This is a picture of the "Mistress of Airy Mount," near Oxford, Georgia. She was a member of the inaugural graduating classes of Wesleyan College and experienced Sherman's March to the Sea in 1864.

“It was good to be a part of what was going on. There were lots of books done on battles and generals and such, but not a lot about the homefront. It was the homefront that kept the civilization together.”

It was good to be a part of what was going on. There were lots of books done on battles and generals and such, but not a lot about the homefront. It was the homefront that kept the civilization together. - Jo Monroe

One of Jo’s favorite stories is one about soldiers standing outside a house where a young woman was giving birth. One soldier in particular took a post by the front door and refused to let anyone in. The baby was born healthy, and the new grandmother went out to thank the soldier for the protection. He then told her that his wife was back home giving birth about the same time.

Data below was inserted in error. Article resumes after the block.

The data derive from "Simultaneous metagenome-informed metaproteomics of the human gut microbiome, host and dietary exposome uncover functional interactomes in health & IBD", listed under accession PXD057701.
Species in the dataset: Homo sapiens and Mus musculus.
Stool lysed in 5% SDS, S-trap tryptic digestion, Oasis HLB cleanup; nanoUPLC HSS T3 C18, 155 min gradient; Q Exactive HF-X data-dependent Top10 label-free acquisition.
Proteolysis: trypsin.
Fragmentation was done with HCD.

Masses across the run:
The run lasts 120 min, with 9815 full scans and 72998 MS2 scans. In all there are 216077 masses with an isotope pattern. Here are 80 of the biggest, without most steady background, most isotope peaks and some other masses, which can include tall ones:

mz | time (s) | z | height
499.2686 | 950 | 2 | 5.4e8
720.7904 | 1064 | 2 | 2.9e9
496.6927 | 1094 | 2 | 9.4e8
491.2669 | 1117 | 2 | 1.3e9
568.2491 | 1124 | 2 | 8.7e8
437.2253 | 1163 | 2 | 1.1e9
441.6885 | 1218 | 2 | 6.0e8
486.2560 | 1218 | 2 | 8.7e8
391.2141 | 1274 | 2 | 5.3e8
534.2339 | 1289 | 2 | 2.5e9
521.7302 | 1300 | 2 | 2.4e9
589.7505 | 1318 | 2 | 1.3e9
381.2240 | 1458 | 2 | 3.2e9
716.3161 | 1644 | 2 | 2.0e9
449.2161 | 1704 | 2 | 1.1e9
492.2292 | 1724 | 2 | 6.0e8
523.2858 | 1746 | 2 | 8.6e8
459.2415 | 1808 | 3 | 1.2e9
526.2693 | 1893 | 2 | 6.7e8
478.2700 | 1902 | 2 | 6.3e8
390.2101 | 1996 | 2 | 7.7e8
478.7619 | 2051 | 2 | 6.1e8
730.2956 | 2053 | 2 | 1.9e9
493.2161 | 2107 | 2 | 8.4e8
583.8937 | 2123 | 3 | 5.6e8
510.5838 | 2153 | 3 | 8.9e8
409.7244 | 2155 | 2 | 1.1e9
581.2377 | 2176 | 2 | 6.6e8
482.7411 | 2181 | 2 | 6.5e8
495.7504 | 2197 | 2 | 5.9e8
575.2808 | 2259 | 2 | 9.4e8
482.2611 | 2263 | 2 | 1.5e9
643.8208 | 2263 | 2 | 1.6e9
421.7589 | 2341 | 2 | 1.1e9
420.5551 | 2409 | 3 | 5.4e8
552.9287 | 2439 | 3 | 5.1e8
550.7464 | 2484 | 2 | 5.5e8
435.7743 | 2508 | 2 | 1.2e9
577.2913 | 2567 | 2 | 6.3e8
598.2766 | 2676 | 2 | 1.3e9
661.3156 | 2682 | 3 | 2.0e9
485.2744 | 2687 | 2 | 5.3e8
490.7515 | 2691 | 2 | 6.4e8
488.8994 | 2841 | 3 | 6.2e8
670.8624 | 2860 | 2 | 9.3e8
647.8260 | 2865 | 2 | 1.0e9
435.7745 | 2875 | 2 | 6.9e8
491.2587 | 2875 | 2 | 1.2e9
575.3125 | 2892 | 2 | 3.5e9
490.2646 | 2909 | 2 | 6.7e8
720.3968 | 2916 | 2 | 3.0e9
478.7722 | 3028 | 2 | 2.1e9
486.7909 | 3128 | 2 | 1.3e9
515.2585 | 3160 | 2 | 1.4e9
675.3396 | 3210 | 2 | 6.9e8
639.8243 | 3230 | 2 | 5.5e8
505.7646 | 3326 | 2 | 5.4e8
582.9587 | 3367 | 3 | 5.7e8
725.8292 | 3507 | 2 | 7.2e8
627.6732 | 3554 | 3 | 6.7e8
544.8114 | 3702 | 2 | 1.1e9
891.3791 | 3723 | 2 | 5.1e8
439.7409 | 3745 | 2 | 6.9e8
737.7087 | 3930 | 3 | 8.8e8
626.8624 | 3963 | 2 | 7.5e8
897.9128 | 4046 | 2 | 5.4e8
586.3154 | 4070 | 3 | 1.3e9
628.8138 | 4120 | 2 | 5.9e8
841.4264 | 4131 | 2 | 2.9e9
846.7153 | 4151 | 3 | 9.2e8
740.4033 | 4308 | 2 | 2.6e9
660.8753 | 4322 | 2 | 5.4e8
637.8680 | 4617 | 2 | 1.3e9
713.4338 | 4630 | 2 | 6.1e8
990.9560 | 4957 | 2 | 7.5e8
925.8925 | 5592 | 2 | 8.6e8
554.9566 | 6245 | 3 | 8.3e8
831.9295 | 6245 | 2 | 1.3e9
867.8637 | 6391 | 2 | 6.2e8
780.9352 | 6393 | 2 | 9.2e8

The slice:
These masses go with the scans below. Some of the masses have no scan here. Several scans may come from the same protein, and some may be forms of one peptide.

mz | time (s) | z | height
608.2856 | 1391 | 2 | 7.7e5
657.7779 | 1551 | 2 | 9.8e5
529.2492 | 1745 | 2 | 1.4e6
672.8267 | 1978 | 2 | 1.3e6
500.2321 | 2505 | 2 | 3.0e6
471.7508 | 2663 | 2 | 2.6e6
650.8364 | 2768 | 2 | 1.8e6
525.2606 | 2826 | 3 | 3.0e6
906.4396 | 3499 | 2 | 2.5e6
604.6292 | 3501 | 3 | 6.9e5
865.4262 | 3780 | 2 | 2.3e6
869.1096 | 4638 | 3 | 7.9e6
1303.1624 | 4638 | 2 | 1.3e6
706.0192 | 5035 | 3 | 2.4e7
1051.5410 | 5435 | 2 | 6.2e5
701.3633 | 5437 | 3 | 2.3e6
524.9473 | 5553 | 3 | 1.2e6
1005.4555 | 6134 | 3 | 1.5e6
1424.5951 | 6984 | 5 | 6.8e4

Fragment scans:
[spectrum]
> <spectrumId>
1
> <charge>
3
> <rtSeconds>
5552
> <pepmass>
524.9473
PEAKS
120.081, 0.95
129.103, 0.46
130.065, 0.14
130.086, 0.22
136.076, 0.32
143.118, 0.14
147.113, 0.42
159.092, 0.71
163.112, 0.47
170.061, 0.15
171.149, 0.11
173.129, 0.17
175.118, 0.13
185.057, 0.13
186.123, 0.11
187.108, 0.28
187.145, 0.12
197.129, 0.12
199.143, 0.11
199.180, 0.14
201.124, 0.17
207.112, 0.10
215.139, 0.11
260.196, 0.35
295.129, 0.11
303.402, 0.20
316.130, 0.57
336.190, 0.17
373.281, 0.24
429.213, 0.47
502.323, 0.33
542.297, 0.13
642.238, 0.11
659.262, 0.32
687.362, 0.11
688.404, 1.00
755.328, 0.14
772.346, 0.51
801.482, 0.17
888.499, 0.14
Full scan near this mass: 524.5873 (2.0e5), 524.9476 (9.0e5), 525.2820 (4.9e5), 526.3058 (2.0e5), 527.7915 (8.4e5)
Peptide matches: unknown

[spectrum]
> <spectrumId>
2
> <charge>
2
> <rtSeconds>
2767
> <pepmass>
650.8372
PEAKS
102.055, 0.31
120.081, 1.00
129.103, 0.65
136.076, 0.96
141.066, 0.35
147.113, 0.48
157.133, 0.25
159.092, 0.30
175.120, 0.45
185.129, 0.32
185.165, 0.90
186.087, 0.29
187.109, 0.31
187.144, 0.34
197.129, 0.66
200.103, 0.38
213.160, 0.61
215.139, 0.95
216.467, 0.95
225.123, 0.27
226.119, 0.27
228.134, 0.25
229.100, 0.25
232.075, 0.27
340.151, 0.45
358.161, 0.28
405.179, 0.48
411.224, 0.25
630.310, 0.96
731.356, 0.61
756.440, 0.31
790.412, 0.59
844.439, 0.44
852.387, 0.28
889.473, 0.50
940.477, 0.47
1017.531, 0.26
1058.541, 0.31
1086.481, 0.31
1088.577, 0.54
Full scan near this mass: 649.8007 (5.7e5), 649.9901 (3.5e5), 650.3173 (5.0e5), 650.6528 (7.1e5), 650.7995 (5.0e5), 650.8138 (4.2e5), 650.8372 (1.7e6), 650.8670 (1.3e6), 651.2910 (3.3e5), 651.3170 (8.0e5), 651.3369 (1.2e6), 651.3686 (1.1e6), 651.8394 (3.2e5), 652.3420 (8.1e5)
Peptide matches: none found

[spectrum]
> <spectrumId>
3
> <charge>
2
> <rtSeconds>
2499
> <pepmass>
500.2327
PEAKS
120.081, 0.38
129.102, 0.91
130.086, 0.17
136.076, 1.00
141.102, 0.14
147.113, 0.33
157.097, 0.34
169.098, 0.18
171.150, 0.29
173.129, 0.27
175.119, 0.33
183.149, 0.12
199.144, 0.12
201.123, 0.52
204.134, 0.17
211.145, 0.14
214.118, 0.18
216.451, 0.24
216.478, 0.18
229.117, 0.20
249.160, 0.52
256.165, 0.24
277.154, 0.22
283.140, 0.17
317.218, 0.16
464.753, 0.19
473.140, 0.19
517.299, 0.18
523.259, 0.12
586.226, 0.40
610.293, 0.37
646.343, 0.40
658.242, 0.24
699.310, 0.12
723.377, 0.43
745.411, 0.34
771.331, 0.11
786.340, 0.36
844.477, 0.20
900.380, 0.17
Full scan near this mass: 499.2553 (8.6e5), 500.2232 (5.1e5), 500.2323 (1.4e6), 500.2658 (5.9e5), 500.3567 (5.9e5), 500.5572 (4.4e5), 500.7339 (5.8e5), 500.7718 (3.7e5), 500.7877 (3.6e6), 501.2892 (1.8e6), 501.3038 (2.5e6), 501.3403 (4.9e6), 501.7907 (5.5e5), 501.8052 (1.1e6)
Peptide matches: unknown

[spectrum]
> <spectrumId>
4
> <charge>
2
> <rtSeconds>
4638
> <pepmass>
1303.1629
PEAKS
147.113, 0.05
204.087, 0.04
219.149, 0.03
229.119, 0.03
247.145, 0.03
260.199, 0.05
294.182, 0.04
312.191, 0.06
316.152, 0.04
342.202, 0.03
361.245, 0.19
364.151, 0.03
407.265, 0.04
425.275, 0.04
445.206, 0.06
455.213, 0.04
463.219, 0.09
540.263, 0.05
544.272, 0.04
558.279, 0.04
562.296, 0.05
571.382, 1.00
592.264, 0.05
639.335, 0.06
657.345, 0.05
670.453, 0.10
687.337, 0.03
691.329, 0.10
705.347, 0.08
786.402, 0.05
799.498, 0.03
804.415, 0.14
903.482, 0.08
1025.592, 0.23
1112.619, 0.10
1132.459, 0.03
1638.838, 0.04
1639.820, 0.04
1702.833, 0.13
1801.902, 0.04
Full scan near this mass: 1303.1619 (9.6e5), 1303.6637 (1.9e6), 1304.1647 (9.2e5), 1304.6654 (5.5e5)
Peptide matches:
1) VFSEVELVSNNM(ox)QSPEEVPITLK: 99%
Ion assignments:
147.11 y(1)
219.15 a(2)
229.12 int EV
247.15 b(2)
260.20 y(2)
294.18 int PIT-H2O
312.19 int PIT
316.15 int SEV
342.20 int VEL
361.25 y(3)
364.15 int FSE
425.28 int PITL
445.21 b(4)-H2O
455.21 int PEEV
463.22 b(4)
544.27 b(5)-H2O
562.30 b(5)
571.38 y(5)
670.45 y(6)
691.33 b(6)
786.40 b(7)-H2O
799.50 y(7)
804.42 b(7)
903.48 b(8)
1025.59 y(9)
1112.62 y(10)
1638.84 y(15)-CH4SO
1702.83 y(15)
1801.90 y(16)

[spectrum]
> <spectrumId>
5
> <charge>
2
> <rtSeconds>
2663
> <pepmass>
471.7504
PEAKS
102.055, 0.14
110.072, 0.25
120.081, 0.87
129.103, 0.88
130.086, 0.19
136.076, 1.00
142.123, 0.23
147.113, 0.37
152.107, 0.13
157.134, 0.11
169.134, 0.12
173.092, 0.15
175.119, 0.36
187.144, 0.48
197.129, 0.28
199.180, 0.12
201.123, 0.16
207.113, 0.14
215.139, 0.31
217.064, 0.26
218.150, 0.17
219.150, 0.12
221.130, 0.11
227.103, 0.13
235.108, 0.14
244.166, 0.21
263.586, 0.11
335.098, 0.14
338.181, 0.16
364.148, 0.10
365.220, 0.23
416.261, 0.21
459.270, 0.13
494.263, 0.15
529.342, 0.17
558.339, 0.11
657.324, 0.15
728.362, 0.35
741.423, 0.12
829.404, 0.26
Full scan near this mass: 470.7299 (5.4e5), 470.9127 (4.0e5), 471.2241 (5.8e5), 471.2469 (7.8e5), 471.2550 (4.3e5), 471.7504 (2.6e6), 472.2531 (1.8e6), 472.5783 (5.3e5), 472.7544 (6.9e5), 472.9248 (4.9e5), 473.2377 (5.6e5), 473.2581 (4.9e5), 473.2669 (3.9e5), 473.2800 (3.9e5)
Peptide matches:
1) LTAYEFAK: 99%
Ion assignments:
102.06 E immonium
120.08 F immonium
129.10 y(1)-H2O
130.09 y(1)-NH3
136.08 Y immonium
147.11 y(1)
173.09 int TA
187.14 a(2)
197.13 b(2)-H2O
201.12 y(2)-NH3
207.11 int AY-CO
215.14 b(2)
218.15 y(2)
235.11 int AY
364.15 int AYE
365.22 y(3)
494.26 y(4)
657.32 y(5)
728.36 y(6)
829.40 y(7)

“It’s an amazing story,” adds Jo. “I imagine there are hundreds and thousands like that out there. This is just one example from one diary."

Floyd says voices like the childbearing woman are important, historical, and educational. “We hear about (Generals) Grant and Lee and the big experiences,” he says. “These other lived experiences are important to understand. It gets us beyond the big narrative. A project like this, attached to the University of Missouri, will bring further interest to it.”

 

Two Years and Counting

Floyd, who studies radical Irishmen throughout the Irish rebellion of the 1790s as part of his dissertation, got involved in the Haskell Monroe project as part of a fellowship package, which he took charge of under the direction of Sexton and Brekhus when he was accepted into the PhD program. He has spent two years on the project, and will soon enter the third year.